March 25, 2017 - 5:04pm EST by
2017 2018
Price: 97.48 EPS 0 0
Shares Out. (in M): 53 P/E 0 0
Market Cap (in $M): 5,166 P/FCF 0 0
Net Debt (in $M): 250 EBIT 0 0
TEV (in $M): 5,415 TEV/EBIT 0 0
Borrow Cost: General Collateral

Sign up for free guest access to view investment idea with a 45 days delay.


Thor Industries is the largest RV manufacturer in the US, they hold roughly 48% of the market followed by Forest River (Berkshire owned) with 36% and Winnebago (WGO) with 6%.  Thor is levered to the cheaper towables segment of the market which makes up about 75% of their revenues, motorhomes are the other 25%.  The industry has consolidated further this year with Thor acquiring JayCo and Winnebago buying Grand Design, more on this later. We believe the cycle will peak in 1H 2017 in terms of wholesale shipments and think the stock is priced to perfection even if the cycle manages to hit the bull’s aggressive estimates.


This thesis is going to look fairly similar to the LCII (formerly DW) pitch we posted last fall, however, Thor has become our favorite way to play the RV space short side.  We also attended the Louisville RV dealer show last December which provided some incremental insights which are not very well understood among bulls and the sell side.


The short thesis rests upon these points:

  • ·      2016 towable unit sales of 376k have surpassed the prior peak of 335k units in 2006 (bulls point to the 466k units that we saw in 1972 but more on that later), a generous view of normalized shipments would be more in the 275k range
  • ·      The fallacy that the recent surge in units is driven by younger buyers.  We met with BofA’s head of retail credit for RVs and they’ve loosened terms materially over the past 2 years
  • ·      The industry is adding roughly 10% of incremental capacity in 2017 which will add to fixed costs and go underutilized when the cycle normalizes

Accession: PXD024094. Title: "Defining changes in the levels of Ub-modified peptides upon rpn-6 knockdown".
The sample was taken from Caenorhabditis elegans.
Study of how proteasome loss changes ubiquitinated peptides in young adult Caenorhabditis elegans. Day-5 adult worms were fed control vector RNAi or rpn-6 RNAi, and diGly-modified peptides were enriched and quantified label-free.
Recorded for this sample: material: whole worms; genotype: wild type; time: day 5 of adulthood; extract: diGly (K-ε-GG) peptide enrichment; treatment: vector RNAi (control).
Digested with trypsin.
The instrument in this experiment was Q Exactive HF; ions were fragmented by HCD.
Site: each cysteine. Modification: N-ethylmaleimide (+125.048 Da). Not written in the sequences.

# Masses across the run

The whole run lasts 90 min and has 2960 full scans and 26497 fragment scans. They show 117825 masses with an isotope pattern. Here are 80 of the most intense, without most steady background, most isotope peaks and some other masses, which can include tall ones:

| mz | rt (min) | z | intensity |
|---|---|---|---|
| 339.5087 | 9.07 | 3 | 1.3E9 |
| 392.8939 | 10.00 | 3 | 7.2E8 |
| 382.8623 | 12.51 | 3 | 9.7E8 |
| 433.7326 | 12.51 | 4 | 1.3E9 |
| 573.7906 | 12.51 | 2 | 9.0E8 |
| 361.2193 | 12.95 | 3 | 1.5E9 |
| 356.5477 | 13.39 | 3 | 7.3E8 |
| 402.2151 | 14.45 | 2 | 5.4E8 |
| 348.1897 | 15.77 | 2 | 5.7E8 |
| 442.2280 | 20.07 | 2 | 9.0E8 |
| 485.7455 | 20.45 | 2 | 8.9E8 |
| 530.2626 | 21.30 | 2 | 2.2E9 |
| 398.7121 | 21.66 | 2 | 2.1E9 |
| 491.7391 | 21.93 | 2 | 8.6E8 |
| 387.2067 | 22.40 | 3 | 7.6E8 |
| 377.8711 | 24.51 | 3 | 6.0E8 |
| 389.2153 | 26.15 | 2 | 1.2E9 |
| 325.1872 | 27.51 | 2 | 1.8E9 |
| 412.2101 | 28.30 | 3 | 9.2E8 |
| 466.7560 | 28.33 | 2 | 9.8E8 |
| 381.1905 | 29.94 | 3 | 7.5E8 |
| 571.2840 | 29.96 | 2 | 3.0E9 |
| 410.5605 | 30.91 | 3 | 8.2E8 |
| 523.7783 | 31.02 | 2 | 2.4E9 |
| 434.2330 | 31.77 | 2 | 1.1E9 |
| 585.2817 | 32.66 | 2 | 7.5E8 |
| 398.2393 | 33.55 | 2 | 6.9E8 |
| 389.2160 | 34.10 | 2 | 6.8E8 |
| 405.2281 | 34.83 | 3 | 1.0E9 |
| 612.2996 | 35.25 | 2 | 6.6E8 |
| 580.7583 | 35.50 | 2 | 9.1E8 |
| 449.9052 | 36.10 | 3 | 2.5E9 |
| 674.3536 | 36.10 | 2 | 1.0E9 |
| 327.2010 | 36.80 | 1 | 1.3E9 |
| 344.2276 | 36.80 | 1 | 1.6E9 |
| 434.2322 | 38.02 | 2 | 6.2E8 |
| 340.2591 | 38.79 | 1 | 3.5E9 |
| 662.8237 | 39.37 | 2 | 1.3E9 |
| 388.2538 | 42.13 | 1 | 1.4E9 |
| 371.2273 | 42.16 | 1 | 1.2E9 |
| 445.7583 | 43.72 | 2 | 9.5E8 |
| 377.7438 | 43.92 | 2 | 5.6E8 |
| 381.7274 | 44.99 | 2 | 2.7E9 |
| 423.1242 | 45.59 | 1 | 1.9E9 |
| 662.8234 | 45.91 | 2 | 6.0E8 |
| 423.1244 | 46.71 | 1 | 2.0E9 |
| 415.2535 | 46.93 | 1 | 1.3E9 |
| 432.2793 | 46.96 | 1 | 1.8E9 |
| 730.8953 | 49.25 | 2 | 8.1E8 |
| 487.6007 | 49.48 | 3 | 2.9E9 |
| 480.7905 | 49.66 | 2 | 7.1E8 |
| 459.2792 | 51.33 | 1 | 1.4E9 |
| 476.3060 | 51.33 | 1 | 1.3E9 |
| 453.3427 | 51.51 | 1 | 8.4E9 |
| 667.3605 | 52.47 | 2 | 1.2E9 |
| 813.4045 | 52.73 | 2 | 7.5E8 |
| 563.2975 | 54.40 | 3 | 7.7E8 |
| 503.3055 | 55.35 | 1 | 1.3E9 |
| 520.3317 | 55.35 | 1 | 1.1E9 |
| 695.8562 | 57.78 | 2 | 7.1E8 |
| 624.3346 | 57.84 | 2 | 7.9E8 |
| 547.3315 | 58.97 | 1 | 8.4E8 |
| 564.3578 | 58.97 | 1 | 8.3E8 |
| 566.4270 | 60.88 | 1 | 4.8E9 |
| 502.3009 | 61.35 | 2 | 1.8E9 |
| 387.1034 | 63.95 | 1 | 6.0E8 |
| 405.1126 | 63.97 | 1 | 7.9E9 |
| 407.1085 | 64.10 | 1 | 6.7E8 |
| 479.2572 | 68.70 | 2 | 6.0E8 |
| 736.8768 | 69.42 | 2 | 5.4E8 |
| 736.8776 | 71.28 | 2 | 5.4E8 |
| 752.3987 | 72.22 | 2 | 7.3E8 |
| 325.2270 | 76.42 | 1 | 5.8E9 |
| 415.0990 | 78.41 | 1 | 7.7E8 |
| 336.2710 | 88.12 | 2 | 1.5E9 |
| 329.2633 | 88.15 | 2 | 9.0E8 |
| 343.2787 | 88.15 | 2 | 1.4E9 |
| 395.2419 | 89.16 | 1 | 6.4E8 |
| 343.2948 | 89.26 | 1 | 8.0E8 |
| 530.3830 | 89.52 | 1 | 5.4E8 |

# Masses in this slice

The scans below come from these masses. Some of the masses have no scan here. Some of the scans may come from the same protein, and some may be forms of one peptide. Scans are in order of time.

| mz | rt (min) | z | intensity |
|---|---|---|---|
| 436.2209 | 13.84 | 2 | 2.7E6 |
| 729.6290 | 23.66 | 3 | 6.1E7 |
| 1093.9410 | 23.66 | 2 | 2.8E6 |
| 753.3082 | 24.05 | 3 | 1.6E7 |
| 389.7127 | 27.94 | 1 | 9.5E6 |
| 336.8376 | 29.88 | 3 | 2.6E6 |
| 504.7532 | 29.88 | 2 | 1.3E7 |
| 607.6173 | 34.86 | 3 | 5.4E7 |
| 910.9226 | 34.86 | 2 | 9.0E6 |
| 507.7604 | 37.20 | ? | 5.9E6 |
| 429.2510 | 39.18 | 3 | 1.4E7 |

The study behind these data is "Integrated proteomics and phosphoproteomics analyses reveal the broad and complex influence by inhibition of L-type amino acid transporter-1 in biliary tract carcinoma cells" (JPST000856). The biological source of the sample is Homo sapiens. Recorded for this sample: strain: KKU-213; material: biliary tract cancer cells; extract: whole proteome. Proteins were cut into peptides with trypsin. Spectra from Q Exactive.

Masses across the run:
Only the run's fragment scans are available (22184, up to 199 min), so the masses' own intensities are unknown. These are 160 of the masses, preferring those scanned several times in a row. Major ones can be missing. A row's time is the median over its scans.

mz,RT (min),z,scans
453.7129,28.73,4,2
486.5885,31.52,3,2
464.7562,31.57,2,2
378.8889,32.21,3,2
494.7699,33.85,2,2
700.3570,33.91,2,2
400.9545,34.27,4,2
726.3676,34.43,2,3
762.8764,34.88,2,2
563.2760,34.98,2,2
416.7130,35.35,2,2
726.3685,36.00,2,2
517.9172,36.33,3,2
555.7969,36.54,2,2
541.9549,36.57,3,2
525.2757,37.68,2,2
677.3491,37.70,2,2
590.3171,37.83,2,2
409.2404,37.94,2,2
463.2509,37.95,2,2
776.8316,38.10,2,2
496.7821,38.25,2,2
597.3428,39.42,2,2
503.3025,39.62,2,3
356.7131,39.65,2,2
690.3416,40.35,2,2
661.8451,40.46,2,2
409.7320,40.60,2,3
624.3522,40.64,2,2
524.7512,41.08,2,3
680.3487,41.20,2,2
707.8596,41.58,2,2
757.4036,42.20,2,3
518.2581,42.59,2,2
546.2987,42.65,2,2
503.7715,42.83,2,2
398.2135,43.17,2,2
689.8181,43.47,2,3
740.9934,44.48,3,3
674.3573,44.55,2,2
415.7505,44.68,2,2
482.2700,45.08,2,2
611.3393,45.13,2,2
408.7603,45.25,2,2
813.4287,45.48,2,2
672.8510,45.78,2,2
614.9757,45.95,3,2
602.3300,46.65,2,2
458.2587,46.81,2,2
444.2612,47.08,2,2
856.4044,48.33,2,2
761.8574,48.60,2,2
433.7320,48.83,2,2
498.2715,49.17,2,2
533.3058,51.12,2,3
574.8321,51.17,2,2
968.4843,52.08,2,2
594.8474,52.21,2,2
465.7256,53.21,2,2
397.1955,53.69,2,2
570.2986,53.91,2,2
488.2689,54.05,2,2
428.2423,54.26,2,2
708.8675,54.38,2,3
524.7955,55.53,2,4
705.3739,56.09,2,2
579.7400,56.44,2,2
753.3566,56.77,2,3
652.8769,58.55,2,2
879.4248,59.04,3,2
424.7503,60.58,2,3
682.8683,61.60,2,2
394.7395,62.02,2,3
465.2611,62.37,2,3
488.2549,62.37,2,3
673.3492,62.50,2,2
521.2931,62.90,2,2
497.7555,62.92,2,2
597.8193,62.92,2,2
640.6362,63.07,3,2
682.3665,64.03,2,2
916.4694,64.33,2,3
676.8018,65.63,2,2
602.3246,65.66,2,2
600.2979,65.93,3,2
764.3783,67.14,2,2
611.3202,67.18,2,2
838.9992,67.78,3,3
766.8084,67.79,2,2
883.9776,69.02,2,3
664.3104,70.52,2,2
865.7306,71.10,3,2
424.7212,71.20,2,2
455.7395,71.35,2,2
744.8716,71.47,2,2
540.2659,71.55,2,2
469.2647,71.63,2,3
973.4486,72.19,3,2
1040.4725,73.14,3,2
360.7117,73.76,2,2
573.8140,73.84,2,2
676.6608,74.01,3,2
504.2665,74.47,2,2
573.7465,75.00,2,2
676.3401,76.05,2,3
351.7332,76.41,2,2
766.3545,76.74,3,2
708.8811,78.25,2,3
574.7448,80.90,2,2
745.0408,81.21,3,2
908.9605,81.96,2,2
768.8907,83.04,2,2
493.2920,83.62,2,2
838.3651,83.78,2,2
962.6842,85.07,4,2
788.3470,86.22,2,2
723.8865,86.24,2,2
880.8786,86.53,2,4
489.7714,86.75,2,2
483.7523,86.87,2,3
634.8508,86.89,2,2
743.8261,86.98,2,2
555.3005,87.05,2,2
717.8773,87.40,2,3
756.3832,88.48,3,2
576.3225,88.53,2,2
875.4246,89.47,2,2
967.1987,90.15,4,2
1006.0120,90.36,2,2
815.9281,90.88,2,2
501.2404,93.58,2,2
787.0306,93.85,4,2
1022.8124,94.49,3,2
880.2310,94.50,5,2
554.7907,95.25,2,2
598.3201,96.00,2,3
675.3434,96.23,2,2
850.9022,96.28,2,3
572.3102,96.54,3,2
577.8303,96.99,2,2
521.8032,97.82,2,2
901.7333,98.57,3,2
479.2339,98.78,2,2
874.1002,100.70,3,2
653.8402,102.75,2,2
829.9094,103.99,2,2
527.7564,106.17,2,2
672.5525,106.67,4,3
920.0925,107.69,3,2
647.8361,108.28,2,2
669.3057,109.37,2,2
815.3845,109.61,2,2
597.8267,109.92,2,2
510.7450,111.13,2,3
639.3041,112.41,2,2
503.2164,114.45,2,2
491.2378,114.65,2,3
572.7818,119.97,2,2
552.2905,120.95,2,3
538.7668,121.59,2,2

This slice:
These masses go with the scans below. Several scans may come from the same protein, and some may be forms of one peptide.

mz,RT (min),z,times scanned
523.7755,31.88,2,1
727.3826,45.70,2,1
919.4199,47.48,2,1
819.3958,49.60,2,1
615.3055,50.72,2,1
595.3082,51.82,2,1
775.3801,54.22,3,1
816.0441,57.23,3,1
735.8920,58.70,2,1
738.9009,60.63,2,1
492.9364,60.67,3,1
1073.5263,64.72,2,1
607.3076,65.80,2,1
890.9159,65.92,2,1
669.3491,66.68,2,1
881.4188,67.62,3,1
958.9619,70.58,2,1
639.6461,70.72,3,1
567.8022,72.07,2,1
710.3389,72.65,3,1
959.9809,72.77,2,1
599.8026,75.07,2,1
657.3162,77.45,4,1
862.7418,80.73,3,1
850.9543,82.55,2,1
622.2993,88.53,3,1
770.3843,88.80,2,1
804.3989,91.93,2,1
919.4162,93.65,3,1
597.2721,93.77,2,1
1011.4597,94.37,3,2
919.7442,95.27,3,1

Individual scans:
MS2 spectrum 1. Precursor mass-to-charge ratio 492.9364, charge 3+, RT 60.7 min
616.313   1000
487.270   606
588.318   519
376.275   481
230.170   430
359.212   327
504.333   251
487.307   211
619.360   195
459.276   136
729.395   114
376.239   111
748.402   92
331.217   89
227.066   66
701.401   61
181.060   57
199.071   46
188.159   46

• ·      Margins will be capped going forward even if the cycle extends by rising labor and material costs as well as a negative mix impact from JayCo’s lower gross margins
  • ·      Frothy M&A in 2016
  • ·      Even on bull estimates of roughly $7.50 in earnings the stock is rich, why should a high ticket consumer discretionary assembly business get even 12x this?


We think fair value for THO is closer to $60 in a normalized environment assuming 300k industry level shipments, $4.25 in earnings, and a 14x multiple.  My guess is that once the cycle loses steam the stock will overshoot to the downside, looking at boating/housing/ATV stocks these businesses can easily trade at 10x when investors lose confidence in future growth.


First, a bit of a primer on the industry dynamics


The RV dealer network is highly fragmented with the largest player Camping World only having about 13% share.  Dealers order towable inventory on spec since there really isn’t much in the way of customization for these lower priced towable products.  Dealers have told us that once an order is placed nobody cancels it even if business slows in the shorter term for fear of getting cut back on the next order if they offend the OEM.  We also understand that the lead times are about 3 months.  All that being said we think there are three main takeaways: visibility is fairly limited from the OEM’s point of view (THO’s backlog is a little more than one qtr), it’s very easy for dealers to get wrong footed on inventory because its all spec, and once retail slows (CWH comps are a good proxy) we’ll have a good window of time to press the short while analysts defend the stock.


The cycle…..millennials or credit?


As mentioned above and in our DW report last fall the towables cycle has gone above prior peak and is the only high ticket consumer discretionary item to do so (see below from Baird). 



This begs the question of why?  The industry will tell you its because the millennials are taking up Rv-ing en masse.  We believe this is probably true at the margin but not nearly enough to drive units as far up as they have gone.  We’ve asked THO/LCII/WGO and they all admit they have no data to back this up.  The answer more than likely is credit terms.  We met with BofA’s head of retail (they write about 1/3 of retail loans for the industry) lending for RVs while down in Louisville for the dealer show last December and she shared some pretty interesting data points.  While they haven’t really loosened FICO terms (which are strong in the mid-700s) they have gone back to doing zero down payment loans and negative equity trade ins up to 140% of wholesale.  She said that zero payment loans make up about 45% of their credit book up from 0% two years ago (you can see this data point in a Baird note published Dec 1st) and peaked out at these levels in 2005.  We think this is the real driver of the cycle and believe the terms will stop getting easier at the margin and exacerbate the downturn when it comes.